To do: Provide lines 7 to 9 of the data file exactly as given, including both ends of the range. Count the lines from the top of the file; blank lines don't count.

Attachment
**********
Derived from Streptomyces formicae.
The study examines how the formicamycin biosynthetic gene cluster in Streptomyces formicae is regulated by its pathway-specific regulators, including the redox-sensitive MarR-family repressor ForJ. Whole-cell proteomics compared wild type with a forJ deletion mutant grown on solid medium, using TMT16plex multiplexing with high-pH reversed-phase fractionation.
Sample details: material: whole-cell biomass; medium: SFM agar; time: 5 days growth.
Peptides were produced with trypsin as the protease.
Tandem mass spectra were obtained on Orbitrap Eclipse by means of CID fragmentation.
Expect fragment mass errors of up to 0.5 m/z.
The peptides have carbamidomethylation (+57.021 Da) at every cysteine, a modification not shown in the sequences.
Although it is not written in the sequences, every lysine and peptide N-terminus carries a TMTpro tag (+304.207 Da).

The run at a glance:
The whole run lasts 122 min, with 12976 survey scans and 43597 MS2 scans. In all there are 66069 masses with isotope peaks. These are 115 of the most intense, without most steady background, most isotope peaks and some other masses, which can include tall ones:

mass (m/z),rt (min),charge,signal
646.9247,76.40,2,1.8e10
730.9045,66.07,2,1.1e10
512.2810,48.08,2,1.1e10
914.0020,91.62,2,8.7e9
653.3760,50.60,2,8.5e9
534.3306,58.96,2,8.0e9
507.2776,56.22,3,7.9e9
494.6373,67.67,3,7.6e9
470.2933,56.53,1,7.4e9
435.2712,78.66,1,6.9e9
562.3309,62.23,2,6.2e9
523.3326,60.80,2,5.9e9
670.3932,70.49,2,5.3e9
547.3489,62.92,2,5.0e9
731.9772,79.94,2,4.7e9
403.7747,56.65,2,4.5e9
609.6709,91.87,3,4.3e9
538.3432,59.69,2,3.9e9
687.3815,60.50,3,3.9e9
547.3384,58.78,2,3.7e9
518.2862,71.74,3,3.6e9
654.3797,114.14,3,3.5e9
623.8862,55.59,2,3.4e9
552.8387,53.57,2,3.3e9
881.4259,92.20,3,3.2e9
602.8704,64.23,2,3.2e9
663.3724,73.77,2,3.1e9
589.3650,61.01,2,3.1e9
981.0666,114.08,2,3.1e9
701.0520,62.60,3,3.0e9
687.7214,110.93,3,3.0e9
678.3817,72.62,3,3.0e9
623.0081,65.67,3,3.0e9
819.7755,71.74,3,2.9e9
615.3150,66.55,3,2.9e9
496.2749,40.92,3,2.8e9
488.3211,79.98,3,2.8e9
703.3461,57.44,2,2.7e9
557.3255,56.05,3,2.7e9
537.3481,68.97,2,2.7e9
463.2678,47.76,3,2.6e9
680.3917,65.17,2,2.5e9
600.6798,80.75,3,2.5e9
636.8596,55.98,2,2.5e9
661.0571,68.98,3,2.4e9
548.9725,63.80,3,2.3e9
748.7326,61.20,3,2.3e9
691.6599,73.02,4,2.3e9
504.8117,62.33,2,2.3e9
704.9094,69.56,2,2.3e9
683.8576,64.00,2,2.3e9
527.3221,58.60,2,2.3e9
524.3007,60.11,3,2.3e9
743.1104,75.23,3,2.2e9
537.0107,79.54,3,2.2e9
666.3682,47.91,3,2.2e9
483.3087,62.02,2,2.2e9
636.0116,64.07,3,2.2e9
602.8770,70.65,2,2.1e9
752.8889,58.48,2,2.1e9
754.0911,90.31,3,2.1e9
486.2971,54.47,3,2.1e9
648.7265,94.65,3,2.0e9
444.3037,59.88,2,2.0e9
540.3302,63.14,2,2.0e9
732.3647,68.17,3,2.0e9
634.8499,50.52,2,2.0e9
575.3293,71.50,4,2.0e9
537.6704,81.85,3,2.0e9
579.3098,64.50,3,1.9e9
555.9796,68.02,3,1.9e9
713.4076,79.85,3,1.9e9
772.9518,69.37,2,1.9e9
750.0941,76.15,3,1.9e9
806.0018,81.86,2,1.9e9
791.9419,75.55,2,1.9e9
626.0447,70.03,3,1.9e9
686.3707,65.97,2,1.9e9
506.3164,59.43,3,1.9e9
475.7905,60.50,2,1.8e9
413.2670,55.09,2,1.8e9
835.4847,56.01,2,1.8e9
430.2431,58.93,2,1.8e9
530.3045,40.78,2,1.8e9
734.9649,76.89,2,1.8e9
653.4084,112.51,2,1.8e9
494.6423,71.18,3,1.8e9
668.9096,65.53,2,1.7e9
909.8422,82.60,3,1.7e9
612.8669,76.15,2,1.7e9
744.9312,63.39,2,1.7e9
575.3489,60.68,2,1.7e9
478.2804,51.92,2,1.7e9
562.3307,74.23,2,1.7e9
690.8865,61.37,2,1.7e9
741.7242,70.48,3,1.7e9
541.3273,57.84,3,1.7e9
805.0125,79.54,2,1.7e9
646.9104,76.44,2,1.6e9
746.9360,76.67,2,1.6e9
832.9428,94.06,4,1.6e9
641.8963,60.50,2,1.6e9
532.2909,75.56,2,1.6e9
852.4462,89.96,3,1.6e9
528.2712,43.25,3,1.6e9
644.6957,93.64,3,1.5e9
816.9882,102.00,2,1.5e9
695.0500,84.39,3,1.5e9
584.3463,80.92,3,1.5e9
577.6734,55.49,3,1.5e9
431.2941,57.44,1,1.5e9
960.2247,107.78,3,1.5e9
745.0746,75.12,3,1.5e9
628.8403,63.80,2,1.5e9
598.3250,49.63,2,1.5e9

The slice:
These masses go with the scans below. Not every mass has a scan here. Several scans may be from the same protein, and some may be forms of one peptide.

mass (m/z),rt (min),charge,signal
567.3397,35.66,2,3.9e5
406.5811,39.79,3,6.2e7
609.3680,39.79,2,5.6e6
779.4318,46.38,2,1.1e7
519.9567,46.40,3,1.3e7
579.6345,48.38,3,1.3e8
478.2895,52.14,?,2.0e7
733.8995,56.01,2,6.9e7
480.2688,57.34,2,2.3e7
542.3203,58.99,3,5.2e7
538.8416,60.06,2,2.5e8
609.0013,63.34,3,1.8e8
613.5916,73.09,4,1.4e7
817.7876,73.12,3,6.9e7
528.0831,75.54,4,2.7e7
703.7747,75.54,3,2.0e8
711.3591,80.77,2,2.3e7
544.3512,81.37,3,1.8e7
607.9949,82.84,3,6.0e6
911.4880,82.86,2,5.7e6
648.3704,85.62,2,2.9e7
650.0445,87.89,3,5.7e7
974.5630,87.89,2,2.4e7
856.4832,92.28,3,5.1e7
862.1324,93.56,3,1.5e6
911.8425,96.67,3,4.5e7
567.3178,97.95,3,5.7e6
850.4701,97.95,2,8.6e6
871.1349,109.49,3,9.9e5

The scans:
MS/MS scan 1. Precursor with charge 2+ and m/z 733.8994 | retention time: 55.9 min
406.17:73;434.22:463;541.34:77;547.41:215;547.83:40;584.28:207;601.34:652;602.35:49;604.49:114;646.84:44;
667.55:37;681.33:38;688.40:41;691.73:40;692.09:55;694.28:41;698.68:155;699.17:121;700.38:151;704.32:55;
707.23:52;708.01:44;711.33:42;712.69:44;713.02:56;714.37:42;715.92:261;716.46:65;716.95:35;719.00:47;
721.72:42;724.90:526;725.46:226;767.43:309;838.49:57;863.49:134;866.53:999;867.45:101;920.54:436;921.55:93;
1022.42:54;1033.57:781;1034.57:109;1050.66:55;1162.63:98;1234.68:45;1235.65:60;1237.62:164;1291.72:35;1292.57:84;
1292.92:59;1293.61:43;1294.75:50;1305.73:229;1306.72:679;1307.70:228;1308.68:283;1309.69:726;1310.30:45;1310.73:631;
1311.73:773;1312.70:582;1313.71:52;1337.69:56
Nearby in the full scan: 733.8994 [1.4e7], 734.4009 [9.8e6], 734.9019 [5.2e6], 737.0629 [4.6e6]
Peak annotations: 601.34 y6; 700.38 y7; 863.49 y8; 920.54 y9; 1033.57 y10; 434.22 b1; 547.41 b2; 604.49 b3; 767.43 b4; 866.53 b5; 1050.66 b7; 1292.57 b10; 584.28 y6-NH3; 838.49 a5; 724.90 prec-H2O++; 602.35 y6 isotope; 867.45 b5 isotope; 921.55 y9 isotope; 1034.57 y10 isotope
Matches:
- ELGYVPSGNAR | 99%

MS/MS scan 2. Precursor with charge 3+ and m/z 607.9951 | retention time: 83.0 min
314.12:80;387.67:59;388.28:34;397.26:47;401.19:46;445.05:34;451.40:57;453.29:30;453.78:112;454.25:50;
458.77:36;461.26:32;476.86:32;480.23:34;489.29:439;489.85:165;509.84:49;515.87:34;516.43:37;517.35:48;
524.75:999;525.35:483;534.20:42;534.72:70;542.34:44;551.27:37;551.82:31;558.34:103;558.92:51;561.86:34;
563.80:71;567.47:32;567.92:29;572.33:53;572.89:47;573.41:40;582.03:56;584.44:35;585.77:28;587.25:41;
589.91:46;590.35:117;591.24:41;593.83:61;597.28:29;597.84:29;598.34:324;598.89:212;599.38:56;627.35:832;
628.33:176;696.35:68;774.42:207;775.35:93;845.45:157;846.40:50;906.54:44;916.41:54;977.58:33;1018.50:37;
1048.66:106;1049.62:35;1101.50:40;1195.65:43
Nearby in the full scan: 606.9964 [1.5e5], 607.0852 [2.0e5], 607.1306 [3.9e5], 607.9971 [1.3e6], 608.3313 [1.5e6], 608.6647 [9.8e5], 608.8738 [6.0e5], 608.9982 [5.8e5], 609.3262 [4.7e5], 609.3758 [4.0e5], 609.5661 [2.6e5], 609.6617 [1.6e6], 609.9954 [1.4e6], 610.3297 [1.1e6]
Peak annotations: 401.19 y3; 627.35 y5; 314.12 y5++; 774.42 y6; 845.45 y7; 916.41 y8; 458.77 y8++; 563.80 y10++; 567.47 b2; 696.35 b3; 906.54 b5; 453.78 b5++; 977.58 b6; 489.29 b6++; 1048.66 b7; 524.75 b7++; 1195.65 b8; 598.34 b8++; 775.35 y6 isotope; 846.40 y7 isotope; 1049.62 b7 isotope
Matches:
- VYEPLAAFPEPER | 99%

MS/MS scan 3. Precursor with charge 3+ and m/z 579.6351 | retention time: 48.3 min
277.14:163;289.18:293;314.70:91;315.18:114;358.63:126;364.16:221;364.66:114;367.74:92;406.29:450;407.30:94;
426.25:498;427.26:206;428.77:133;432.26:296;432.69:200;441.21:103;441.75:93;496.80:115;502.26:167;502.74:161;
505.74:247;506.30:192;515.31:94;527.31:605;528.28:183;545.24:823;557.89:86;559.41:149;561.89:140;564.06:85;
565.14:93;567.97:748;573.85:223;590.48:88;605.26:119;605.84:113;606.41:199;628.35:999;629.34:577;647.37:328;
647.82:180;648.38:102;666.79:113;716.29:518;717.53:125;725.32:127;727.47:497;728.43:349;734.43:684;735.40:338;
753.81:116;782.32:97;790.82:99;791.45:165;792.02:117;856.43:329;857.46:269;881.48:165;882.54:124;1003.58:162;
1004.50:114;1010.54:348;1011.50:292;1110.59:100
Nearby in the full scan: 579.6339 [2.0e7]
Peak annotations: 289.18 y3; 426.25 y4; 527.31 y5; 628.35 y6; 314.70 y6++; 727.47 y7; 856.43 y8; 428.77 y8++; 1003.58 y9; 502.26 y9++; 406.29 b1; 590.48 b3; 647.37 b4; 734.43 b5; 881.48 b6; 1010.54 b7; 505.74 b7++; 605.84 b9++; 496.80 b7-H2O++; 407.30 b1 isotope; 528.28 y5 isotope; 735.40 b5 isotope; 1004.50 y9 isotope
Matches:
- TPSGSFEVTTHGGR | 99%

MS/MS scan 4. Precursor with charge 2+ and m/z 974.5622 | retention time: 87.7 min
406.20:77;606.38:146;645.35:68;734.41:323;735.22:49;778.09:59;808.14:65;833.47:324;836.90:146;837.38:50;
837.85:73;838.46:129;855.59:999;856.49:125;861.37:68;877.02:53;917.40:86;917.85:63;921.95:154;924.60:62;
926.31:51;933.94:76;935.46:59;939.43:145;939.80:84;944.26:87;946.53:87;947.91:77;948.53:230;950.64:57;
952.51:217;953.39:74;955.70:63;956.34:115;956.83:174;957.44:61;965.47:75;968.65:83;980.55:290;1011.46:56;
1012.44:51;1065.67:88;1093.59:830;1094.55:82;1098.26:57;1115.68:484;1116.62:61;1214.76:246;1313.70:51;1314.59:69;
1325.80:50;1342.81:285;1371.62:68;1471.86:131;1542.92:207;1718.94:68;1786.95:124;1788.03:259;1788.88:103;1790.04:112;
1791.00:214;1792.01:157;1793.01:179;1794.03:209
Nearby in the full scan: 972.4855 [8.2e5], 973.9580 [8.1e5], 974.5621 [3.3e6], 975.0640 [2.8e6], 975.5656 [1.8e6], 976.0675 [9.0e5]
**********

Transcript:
The peptides have carbamidomethylation (+57.021 Da) at every cysteine, a modification not shown in the sequences.
Although it is not written in the sequences, every lysine and peptide N-terminus carries a TMTpro tag (+304.207 Da).

The run at a glance: